As I approach my two-month mark as an intern, I am happy to say that so far I haven’t needed to make any copies or go on any coffee runs—at least not for anyone but myself. Instead, I’ve been spending my time more valuably—by sticking my nose into every part of Paper Darts. As a senior English major, getting ready to transition into the working world outside of a liberal arts campus bubble could be a pretty terrifying thing. Lucky for me, I’ve already learned quite a few valuable lessons from various Paper Darts departments that have given me insight into the workings of the literary/non-profit-y/artsy universe.
- Know your audience. Know the magazine’s style. The editorial team may fall in love with your work, but could end up heartbroken if the piece just “isn’t the right fit."
- Read the submissions guidelines. You could be the next James Joyce, but no one will ever know it if you're doing things like sending in a single-spaced 38-page story when the max is 13.
- Go there. I’ve found the pieces that make the most buzz in meetings to be the ones that aren’t immediately marked “yes." Editors want to be intrigued. They want to duke it out. If they can’t decide, they might ask you to send something else, make some edits, or to send it again in a few months for a fresh look—these are all good signs.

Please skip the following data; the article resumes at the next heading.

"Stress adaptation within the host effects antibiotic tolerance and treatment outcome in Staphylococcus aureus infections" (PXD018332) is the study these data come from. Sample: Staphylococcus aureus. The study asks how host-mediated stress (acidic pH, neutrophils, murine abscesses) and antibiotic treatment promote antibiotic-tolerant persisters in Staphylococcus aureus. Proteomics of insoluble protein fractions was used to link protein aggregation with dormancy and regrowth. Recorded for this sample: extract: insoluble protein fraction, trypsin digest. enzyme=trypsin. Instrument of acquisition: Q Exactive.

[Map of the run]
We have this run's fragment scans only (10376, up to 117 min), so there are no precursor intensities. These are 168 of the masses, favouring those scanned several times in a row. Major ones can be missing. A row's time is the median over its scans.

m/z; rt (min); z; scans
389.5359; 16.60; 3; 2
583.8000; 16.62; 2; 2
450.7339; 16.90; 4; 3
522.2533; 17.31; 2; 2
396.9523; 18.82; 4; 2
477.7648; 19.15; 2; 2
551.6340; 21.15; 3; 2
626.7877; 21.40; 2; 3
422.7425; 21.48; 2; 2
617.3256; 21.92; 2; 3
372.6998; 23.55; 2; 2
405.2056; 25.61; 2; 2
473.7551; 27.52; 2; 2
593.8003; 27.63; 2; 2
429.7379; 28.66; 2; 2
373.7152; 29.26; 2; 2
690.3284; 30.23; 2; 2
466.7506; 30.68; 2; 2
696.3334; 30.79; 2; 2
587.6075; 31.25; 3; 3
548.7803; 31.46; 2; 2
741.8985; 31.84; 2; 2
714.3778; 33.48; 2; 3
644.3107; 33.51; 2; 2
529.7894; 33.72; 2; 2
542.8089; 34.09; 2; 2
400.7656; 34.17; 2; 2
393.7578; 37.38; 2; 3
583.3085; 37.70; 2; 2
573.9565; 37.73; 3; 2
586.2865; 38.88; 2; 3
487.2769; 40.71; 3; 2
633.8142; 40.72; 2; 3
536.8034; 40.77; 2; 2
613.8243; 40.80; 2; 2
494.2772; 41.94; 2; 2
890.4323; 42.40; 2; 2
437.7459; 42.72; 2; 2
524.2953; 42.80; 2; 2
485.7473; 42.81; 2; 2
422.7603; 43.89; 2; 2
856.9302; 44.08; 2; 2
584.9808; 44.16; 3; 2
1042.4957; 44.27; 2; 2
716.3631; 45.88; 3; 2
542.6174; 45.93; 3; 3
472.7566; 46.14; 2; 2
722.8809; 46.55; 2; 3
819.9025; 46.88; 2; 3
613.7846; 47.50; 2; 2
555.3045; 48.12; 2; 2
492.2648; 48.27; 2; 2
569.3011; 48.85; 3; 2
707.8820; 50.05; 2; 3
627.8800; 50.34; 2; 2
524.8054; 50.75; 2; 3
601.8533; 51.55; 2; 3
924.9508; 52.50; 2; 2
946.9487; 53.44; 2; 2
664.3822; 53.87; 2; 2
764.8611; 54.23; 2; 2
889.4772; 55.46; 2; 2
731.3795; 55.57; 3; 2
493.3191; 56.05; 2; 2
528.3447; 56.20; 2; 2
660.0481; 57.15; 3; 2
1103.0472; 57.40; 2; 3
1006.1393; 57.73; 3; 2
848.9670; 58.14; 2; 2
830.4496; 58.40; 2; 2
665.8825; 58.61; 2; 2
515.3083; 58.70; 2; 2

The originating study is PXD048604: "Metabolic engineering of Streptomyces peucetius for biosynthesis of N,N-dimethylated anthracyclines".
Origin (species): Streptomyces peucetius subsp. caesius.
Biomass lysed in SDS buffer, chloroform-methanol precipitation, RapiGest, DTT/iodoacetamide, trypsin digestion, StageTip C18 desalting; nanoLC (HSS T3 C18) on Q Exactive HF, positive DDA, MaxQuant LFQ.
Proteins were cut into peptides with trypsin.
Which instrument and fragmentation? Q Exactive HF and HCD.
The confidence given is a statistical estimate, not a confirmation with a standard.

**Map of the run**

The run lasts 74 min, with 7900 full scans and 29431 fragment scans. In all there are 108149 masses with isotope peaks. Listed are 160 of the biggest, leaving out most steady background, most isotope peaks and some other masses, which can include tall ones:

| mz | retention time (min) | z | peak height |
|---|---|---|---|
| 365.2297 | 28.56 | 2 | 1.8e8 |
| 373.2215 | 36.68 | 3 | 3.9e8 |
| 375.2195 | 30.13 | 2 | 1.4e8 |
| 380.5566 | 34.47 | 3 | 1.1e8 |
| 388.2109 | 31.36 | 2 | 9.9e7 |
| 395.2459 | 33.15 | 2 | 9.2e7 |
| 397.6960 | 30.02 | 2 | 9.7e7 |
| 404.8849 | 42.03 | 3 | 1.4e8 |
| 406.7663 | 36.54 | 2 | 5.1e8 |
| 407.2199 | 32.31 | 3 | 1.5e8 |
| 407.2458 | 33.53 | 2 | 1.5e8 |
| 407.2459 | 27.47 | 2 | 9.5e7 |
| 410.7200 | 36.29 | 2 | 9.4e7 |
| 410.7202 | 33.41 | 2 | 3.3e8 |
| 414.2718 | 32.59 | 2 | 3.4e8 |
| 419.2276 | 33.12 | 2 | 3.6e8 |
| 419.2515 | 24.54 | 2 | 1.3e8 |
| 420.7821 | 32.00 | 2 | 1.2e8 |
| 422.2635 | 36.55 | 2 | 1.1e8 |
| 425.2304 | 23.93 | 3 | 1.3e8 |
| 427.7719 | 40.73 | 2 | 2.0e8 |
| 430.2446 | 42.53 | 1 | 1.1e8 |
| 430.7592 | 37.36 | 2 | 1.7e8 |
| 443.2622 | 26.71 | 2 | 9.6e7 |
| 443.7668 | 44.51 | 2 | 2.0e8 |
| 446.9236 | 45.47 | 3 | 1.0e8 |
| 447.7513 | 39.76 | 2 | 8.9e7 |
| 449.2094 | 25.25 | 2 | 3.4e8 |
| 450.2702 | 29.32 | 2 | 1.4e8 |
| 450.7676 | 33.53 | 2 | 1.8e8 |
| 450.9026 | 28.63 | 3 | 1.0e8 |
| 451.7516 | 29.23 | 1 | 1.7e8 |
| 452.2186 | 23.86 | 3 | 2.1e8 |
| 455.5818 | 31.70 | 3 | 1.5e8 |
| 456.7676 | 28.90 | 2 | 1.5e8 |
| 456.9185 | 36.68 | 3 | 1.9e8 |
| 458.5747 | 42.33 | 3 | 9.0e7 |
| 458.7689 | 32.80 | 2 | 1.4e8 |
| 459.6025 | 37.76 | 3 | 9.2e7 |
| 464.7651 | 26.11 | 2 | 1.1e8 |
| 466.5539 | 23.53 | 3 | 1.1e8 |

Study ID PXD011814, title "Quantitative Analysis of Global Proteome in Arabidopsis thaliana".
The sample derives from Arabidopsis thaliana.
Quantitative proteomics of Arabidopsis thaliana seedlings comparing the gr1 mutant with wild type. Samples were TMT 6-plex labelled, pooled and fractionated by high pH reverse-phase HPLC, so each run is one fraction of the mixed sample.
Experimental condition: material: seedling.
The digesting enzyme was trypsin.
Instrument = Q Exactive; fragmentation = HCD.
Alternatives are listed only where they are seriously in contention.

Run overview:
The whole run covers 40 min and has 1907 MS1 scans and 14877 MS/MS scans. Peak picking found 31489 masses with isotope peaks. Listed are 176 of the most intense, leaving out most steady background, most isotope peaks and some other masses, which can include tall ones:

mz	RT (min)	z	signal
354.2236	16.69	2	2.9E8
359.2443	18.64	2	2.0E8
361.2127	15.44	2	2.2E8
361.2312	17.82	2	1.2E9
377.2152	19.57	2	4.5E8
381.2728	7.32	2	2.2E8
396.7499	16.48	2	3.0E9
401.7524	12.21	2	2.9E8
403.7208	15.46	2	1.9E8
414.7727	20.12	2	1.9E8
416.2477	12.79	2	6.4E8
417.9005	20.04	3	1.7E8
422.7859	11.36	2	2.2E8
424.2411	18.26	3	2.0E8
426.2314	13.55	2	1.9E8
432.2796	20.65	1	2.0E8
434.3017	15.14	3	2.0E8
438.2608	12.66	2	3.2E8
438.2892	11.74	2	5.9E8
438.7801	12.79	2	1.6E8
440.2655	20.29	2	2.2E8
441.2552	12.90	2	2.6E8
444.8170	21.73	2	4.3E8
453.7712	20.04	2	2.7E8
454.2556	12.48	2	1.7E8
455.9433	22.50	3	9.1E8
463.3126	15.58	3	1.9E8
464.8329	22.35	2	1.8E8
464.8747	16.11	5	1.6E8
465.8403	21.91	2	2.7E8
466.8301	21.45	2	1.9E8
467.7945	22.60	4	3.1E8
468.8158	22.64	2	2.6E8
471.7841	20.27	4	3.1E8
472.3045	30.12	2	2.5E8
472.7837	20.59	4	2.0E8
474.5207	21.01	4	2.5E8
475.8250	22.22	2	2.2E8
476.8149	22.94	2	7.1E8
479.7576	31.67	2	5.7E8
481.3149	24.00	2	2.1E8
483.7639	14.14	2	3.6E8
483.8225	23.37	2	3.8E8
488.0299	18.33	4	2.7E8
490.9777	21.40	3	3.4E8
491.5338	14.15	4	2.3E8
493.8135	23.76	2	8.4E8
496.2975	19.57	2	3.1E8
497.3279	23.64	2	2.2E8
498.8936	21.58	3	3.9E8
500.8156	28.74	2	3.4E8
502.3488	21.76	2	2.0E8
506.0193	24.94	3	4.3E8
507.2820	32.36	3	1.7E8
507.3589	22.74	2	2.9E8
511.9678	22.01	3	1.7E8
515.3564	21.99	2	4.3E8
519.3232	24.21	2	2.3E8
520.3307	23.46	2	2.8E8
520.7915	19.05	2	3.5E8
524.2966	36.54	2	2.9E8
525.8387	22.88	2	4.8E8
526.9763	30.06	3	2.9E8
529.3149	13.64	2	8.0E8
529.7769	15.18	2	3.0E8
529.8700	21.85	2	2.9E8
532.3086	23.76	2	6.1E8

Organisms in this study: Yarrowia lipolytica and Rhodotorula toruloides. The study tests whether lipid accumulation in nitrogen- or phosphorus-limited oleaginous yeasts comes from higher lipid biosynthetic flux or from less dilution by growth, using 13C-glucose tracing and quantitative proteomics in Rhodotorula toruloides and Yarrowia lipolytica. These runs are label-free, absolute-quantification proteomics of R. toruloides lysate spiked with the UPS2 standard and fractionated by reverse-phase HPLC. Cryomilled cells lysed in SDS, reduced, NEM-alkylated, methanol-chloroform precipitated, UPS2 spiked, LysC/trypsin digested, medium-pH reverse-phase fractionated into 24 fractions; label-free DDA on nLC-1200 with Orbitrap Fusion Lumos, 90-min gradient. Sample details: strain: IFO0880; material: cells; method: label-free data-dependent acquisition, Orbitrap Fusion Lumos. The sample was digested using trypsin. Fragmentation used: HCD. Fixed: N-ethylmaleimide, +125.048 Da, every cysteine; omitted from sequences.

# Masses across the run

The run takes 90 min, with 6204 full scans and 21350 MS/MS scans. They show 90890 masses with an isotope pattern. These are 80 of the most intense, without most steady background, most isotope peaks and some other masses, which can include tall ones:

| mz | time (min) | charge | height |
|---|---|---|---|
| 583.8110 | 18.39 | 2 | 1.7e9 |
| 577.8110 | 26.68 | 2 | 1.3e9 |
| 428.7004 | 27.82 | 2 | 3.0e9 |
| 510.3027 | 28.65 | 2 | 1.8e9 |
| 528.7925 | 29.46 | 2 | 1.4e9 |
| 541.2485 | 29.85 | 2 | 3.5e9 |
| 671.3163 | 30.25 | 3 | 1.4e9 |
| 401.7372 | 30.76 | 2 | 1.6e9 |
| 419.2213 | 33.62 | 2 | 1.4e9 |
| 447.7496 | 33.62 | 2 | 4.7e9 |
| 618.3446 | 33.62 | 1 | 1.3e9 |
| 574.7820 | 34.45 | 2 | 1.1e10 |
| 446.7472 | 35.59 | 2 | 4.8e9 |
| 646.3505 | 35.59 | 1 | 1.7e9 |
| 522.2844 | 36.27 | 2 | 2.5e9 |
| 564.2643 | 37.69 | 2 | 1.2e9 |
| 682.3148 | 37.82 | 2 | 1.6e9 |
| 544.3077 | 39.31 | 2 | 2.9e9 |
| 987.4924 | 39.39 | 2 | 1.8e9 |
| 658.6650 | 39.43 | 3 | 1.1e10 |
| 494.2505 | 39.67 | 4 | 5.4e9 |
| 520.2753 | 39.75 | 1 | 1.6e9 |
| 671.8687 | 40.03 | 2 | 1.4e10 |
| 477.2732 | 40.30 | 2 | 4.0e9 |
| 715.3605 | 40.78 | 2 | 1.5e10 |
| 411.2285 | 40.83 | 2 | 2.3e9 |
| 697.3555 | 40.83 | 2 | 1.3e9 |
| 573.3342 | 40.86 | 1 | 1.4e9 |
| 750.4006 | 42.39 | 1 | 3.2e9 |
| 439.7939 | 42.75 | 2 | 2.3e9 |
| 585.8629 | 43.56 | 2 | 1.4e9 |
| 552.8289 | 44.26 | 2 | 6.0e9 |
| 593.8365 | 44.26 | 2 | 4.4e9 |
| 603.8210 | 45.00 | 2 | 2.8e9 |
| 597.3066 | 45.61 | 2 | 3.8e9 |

- Use the internet wisely. Keep up with whatever is trending this week, this day, this hour. The freshest links to the latest art and literary buzz generates cyber-traffic and makes your org Facebook Famous.
- Read and research related blogs and organizations. It's important to know who would be interested in what you do.
- Make connections. Need help generating Twitter chatter about an event? Hit up so-and-so, that guy whose show you shouted-out on social media. He may be able to return the favor.
- Man, printing magazines is expensive.
- But, strategically using your resources can help reduce costs. If there’s one thing I’m far from mastering, it’s the art of mingling. Knowing who can help you, whether it’s in printing, planning an event, or looking for a hit emcee to host party is an acquired and valuable skill. You have to know who to call to make your vision a reality.
- Dang, publishing content online almost every day is a lot of work.
- But it can, and does happen if you know how to work closely as a team. To divide and conquer. To know each other’s specialties (and how to use them).
Of course, there are things I’m still learning, and things I’m still working on; like not squealing every time a Paper Darter mentions (insert local artful celebrity here). But it’s ok to still brag about it to a classmate the next day, right?
When she’s not doing intern work for Paper Darts, Rebecca Schultz can be found running circles around an Ultimate Frisbee field, eating a burrito, or relating Seinfeld to every social situation.